Next week is National Save for Retirement Week. What better time to review the wonderful supplementary retirement savings plan available to members of the Teachers’ Retirement System? This is the Tax-Deferred Annuity (TDA) program, which since it began in February 1970 has become one of the most valuable and popular benefits that the UFT has achieved for its members.
I’m not against assessments, but we can’t let our efforts targeted toward a test get in the way of igniting that spark of learning in our students. The teachers I meet are staying true to their mission and bringing education to life for their students by adapting the new demands to what they know works.
Test, yes. High-stakes consequences for students, teachers and schools? Not yet.That is the gist of the position carved out by the UFT Delegate Assembly in their resolution at the Oct. 9 meeting calling for a moratorium in New York State and New York City on attaching high stakes to the state’s new Common Core tests.The move for a moratorium amounts to a request for a pause.
For years, researchers and educators have been debating the pros and cons of grade retention policies with respect to how holding back a student affects that student’s learning, behavior and motivation. New research in the American Journal of Education examines these policies from a new perspective: how holding back a student affects the student’s classmates. New research finds that having students in a class who have repeated a grade can lower the standardized test scores of the rest of the students.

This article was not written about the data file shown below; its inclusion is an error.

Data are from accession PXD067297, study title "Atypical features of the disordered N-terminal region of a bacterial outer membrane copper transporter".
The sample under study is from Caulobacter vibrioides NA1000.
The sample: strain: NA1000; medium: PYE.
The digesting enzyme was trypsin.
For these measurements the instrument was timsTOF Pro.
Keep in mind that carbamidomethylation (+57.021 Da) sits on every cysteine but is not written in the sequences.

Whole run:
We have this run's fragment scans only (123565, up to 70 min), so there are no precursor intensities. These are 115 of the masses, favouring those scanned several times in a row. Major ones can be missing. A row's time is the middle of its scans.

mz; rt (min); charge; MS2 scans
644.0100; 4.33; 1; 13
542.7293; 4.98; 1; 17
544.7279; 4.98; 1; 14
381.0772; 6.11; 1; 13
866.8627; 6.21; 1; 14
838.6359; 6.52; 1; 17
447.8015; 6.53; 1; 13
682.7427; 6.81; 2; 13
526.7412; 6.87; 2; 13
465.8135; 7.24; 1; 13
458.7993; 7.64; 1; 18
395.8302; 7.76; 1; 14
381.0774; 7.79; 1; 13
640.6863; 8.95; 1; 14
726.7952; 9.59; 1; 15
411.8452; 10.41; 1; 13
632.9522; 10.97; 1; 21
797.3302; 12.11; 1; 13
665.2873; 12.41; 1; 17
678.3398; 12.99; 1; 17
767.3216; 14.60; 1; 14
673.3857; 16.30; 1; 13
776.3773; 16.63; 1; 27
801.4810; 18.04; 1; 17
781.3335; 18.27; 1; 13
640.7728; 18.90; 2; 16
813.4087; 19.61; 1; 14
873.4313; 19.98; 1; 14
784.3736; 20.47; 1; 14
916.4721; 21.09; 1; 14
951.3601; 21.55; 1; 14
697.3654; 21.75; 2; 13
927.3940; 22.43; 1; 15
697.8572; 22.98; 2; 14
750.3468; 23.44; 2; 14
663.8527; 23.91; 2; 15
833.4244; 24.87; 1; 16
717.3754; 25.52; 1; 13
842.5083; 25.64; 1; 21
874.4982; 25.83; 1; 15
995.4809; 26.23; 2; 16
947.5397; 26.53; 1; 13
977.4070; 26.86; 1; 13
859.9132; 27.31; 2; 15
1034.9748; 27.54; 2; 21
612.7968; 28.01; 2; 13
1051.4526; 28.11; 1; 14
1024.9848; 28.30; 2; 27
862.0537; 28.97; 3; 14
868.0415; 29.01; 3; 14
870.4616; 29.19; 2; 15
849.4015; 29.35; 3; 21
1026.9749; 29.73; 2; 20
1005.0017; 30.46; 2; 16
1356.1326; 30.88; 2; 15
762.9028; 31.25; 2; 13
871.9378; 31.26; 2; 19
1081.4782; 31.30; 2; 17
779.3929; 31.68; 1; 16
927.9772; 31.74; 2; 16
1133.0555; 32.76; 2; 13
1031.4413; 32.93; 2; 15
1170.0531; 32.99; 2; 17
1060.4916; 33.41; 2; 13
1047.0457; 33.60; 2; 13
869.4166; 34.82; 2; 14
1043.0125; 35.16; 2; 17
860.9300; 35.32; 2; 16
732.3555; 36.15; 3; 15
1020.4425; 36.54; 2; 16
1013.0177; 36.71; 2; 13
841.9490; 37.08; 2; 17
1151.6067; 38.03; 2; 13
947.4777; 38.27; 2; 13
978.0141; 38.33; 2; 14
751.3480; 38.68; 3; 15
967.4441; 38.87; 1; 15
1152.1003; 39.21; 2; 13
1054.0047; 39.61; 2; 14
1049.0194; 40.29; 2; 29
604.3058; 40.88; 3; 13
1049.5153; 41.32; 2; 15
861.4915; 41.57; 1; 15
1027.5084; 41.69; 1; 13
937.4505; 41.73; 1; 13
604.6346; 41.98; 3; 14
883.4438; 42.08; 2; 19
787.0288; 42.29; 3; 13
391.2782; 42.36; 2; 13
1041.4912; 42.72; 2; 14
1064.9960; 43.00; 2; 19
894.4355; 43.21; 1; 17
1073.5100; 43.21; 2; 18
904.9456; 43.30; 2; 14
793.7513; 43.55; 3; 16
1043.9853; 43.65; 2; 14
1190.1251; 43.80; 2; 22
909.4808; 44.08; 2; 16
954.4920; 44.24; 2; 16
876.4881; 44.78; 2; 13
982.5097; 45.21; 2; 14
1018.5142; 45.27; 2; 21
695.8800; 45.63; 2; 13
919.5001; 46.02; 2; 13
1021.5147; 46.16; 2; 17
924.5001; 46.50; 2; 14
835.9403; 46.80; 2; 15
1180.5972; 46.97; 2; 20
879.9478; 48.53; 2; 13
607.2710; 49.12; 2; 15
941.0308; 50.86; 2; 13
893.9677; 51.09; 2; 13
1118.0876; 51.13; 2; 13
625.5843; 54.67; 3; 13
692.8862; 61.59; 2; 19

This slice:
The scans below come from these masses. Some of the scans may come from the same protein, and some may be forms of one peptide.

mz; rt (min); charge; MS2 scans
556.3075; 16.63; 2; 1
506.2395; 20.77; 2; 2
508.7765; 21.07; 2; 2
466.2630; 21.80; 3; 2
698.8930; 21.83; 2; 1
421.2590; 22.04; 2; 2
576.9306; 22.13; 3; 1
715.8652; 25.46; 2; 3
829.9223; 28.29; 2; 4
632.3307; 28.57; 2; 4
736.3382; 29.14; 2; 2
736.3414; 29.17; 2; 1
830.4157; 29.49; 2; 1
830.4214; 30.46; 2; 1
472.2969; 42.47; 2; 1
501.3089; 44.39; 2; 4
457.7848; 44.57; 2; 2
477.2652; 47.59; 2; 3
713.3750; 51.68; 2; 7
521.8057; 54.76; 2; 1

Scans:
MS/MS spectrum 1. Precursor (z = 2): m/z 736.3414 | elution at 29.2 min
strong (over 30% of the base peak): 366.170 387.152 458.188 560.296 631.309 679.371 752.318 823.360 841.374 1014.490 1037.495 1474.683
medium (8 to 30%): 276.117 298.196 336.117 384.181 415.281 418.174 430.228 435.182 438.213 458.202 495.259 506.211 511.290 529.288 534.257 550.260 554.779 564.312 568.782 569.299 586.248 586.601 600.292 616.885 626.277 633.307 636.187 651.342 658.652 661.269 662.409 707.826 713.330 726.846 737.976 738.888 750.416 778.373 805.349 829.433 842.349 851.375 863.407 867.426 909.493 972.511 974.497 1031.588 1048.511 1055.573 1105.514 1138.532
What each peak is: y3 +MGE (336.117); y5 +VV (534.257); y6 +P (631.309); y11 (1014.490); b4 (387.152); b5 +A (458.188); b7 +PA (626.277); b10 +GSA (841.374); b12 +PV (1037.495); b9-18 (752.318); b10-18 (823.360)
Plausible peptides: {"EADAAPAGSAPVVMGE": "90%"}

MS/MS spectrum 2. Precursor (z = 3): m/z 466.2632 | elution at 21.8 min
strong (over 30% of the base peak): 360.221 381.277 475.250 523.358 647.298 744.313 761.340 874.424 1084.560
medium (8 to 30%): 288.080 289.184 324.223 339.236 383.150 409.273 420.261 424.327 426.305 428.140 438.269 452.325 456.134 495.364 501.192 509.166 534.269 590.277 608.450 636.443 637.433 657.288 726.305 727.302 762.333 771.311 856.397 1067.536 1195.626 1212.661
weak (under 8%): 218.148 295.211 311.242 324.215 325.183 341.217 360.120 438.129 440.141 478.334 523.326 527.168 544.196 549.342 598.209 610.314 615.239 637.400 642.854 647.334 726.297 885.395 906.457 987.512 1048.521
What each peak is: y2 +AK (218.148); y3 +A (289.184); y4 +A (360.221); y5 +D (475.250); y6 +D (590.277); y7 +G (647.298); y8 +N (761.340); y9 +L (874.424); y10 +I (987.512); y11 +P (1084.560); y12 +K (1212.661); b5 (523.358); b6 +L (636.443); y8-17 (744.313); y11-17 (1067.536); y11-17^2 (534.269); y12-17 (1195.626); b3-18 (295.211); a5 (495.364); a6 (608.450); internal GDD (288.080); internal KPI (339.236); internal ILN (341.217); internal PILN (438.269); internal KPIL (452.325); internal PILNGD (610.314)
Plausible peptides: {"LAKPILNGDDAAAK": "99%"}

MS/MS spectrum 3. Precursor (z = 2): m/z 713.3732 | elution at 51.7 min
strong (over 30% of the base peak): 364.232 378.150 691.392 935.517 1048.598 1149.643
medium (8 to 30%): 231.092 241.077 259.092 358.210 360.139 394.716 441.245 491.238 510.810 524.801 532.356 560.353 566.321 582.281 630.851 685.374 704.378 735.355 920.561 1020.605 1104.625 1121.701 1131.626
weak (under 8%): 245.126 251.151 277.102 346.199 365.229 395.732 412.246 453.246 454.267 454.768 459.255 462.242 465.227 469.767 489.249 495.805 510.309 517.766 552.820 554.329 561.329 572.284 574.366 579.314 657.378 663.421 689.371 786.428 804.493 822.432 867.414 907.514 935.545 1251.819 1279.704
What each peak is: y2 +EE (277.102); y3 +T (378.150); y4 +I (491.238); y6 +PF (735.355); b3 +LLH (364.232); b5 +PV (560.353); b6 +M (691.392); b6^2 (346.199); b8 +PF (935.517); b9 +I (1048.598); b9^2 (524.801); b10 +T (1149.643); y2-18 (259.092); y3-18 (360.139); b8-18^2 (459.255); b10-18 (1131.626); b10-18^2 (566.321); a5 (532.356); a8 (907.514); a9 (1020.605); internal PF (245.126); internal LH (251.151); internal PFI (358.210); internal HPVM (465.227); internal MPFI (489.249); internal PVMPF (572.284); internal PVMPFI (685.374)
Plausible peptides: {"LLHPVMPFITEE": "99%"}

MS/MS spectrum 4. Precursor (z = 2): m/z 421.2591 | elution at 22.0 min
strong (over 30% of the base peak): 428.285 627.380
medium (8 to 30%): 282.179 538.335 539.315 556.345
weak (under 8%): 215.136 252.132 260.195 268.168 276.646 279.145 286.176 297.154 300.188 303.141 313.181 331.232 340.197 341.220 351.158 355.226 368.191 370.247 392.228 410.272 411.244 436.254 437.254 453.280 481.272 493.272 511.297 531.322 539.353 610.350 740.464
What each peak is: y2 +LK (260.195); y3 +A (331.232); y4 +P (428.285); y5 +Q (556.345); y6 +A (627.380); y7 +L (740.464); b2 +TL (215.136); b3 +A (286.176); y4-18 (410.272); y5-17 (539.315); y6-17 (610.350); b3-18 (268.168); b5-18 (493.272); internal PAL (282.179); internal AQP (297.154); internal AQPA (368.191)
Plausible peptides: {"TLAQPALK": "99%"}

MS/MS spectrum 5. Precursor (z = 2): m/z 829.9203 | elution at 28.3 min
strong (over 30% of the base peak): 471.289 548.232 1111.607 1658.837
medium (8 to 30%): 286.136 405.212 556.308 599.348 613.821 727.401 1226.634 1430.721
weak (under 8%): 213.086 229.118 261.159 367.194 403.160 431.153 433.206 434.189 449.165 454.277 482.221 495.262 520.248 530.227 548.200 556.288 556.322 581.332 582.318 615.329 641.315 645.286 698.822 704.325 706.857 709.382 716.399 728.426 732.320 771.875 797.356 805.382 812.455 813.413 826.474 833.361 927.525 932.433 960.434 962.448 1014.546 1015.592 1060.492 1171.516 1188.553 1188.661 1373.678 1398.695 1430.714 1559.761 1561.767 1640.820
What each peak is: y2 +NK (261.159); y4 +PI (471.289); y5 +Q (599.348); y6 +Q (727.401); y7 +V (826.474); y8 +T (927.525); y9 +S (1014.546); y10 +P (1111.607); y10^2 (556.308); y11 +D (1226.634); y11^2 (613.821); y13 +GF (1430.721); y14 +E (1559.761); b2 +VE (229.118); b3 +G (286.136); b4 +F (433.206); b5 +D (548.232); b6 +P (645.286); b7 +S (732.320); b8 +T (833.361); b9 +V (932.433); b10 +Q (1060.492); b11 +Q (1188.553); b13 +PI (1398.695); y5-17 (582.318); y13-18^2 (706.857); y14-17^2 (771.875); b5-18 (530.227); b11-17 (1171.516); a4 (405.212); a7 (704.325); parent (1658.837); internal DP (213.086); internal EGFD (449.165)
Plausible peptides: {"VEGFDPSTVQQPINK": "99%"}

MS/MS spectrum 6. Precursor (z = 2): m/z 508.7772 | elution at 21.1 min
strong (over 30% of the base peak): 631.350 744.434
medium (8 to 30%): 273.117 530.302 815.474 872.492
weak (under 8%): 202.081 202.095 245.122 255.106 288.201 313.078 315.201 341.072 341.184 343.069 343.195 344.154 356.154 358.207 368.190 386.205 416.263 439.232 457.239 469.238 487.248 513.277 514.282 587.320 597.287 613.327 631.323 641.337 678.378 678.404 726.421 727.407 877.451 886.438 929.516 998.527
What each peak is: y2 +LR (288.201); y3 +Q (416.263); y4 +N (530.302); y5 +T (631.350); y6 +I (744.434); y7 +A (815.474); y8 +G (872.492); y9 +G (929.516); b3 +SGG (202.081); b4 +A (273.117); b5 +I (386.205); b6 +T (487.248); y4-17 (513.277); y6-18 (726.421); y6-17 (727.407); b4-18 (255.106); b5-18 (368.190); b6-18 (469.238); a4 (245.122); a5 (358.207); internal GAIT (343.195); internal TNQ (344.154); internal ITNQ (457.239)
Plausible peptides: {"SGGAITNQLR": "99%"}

Although designating your financial beneficiaries isn’t as exciting as designating your next big unit of study, enrolling in the Teachers’ Retirement System is an important part of launching your teaching career.
We mustn’t let it go to our heads but once again retirees have been singled out for their importance to the UFT.
In the blitz of stories reporting on and analyzing the campaigns and the outcome of the recent primary, one publication — Gotham Schools — cited us as “the union’s strong cadre of retired teachers in particular, known as the ‘daytime union’ because they can step up when active members are at work.” And step up we did.
Once again we staffed phones, leafleted and helped in door-to-door grassroots campaigning in targeted neighborhoods. We were on those phones starting in July helping the union twice reach every UFT member who lives in the city and is a registered Democrat.
And, while we didn’t prevail in the mayoral primary, 48 of the 54 UFT-endorsed candidates did score victories on Sept. 10.